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Professor Cliona Rooney

"Immunology is as much an art as a science: visual in its concepts, philosophical in its interpretations, and rather beautiful in its truths", this is how Cliona M. Rooney describes her passion for immunology. That passion took hold when she was a student and has never left her since. Cliona Rooney is a recognized expert in the field of cytotoxic T cell lymphocytes, which play a key role in a number of autoimmune diseases. Her achievements include the development of clinical guidelines for the treatment of malignant lymphomas caused by the Epstein-Barr virus. These lymphomas can develop in patients after stem cell transplantation. Currently, Cliona Rooney is investigating how T cells can be made resistant to certain ligands, along with other topics.


Education

  • 1985-87: Postdoc, Yale University (School of Medicine), USA
  • 1981-85: Post-doc, Universities of Bristol (Department of Pathology) and Birmingham (Department of Cancer Studies), England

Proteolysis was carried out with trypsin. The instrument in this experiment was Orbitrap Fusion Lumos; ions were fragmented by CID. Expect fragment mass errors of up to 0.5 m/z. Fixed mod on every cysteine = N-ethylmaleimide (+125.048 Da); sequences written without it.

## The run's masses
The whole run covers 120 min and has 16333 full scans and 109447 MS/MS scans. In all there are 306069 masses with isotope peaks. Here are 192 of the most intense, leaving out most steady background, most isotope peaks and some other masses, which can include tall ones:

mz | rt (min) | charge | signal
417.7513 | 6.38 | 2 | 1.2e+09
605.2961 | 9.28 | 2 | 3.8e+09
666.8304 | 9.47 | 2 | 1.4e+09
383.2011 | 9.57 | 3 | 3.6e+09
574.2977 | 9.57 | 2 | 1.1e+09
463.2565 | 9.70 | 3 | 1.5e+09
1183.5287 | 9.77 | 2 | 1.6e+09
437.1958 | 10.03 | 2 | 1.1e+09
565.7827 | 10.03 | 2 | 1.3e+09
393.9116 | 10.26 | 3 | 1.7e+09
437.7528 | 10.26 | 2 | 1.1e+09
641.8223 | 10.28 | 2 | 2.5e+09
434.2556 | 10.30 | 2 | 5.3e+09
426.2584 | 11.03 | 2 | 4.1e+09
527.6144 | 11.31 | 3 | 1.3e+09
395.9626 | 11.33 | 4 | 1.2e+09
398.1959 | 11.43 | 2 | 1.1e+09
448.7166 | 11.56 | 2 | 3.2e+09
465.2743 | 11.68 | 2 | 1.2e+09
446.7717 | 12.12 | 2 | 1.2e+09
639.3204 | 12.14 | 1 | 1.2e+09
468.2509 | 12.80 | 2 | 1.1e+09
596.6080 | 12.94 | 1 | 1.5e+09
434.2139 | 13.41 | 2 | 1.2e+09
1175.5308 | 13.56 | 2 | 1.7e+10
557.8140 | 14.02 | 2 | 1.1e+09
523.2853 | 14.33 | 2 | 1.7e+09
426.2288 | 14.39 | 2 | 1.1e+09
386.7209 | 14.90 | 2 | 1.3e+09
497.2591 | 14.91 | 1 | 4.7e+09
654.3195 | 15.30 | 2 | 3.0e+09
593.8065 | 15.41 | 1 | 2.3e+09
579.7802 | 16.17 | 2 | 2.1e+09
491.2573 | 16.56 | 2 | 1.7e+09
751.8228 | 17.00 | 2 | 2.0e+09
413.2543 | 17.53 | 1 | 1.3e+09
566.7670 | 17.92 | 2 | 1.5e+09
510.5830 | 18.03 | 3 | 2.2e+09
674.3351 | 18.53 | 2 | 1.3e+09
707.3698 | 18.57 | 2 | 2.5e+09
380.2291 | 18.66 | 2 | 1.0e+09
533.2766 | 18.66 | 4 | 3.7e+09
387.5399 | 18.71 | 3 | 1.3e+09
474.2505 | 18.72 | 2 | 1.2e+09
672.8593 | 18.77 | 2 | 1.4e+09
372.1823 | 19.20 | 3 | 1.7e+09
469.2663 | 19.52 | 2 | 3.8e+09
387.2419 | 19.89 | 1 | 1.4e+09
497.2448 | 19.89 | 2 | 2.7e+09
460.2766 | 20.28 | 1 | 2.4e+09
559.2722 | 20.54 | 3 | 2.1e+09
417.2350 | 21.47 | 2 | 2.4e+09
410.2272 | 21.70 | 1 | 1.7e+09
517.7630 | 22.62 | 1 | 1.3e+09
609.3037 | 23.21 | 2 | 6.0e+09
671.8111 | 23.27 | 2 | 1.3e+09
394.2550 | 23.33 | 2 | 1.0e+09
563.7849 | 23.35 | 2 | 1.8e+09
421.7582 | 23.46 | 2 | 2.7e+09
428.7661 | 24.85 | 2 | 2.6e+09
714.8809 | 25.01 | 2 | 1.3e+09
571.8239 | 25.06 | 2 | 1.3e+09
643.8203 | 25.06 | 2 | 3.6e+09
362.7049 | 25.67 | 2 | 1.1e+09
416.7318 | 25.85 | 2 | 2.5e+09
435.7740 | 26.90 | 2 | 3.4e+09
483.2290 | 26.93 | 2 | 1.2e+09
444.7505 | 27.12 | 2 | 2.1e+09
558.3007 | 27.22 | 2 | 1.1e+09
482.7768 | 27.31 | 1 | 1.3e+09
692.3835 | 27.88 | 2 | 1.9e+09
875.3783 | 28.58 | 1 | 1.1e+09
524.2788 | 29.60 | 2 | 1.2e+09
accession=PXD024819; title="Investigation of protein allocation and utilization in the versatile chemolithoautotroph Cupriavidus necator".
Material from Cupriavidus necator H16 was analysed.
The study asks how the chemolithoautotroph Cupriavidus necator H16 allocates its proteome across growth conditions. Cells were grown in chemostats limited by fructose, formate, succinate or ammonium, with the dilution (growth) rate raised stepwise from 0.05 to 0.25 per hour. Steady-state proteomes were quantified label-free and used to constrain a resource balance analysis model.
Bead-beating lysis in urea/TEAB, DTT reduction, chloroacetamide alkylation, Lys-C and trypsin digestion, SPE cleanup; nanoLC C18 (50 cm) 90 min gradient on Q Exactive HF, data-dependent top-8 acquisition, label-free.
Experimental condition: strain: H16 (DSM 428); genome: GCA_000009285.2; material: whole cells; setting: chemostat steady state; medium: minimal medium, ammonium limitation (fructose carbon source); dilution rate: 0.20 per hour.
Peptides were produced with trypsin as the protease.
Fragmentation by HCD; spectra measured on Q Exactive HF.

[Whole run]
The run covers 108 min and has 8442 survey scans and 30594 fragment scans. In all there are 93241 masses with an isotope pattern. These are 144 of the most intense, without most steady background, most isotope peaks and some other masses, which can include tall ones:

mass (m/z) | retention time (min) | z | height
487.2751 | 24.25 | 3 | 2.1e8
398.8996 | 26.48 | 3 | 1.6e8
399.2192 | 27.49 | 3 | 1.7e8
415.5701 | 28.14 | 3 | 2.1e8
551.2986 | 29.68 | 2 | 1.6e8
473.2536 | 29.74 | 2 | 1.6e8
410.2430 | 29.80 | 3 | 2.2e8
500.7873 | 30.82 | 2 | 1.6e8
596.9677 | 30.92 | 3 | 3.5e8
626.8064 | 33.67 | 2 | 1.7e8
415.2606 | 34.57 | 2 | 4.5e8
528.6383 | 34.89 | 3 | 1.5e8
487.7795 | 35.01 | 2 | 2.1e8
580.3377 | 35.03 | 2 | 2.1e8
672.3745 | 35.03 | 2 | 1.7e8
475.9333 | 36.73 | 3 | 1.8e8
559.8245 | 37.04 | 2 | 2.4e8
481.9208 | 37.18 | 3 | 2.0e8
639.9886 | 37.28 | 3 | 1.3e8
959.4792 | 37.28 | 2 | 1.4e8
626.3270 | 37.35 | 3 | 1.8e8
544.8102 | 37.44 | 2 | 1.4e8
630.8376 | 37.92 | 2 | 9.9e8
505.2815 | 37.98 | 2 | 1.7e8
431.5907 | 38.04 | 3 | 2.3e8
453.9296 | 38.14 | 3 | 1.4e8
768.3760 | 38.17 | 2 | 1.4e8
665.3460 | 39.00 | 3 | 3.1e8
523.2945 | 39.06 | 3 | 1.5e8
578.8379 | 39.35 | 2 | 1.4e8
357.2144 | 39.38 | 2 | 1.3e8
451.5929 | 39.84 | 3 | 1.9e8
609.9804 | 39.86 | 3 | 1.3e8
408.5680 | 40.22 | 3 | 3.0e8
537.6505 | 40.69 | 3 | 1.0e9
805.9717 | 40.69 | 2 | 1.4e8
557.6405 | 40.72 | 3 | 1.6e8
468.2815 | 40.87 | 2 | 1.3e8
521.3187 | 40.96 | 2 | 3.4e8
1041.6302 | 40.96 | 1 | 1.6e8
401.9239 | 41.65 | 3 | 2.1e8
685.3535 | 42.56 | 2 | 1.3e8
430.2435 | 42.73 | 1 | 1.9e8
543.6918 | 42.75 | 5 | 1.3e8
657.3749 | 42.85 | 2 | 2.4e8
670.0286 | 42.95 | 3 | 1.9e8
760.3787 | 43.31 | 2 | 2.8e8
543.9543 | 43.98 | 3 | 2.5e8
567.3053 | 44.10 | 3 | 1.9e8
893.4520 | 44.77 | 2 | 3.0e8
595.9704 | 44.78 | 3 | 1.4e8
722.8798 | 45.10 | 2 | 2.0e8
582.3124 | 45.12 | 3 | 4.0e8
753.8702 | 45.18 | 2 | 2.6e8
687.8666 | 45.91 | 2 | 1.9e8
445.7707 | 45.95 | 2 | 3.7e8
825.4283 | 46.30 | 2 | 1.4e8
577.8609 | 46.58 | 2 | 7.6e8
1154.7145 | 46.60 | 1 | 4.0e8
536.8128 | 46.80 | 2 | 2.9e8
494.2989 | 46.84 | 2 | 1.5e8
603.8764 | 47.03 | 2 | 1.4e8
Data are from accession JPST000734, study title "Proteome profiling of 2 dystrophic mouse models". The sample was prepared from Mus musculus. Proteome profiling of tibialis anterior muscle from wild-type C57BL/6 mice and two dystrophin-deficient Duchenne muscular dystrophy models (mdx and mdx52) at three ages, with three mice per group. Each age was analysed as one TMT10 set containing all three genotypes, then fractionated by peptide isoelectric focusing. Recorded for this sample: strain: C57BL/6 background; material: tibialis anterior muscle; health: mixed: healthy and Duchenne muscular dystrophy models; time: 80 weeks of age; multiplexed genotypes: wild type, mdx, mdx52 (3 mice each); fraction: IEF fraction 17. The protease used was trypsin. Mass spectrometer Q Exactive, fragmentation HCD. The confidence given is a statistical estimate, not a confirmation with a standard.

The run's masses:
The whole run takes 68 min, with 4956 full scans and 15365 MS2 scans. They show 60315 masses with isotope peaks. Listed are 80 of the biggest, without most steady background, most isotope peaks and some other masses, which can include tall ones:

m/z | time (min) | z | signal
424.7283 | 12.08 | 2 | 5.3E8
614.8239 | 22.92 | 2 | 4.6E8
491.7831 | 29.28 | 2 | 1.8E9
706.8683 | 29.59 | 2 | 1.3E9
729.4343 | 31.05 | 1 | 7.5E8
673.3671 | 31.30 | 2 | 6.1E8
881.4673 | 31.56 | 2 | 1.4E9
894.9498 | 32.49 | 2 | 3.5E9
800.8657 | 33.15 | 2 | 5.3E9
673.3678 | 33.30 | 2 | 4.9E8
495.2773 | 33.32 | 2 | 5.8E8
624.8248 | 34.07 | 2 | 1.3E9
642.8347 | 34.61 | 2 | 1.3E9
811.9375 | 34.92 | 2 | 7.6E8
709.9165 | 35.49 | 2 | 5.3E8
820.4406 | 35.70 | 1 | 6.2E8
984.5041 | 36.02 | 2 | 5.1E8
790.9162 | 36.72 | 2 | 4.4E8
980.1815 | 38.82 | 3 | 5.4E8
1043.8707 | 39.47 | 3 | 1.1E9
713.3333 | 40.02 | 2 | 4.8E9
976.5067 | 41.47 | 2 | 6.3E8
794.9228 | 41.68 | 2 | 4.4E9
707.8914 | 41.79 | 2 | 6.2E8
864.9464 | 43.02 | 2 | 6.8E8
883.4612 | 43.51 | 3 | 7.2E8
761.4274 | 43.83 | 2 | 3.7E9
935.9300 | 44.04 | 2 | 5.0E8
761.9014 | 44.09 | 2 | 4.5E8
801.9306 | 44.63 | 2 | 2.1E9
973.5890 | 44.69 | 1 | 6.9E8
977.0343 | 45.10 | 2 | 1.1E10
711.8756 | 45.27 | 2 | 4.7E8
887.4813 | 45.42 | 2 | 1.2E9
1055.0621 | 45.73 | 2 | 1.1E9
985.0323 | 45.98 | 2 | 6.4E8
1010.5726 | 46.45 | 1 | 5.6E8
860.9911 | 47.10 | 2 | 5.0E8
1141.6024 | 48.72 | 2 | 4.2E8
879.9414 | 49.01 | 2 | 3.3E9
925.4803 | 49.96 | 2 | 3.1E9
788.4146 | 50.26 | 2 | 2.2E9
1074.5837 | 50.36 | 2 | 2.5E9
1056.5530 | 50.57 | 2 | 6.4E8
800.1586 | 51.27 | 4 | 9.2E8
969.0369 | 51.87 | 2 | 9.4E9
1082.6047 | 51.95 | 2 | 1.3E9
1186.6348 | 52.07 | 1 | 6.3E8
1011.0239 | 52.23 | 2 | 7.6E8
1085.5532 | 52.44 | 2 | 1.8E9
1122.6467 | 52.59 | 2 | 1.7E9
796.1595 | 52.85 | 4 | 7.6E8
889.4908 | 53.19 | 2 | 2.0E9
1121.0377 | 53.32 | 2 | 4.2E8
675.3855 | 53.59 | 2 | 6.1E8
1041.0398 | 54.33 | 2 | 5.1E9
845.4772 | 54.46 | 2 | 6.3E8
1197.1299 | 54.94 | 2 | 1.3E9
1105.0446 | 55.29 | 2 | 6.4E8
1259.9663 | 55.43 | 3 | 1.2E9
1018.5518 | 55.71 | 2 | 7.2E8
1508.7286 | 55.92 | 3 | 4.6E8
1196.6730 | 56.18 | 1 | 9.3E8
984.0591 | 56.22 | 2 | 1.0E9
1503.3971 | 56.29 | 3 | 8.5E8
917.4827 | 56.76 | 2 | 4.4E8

• 1981: Ph.D. in Immunology, University of Cambridge, England


Professional History

  • Since 1998: Professor - (joint appointment), Baylor College of Medicine, Department of Pediatrics, Hematology/Oncology Section, and Department of Molecular Virology and Microbiology, Houston, Texas, USA
  • Member, Baylor College of Medicine, Shell Center for Cell and Gene Therapy, Houston, Texas, USA
  • 1987-98: Associate Professor, Department of Virology and Molecular Biology, St. Jude Children's Research Hospital, Memphis, Tennessee, USA


Memberships & Editorships

  • Member, International Association for EBV and Associated Malignant Diseases
  • Member, American Society of Gene Therapy
  • Member, American Society of Virology
  • Member, New York Academy of Sciences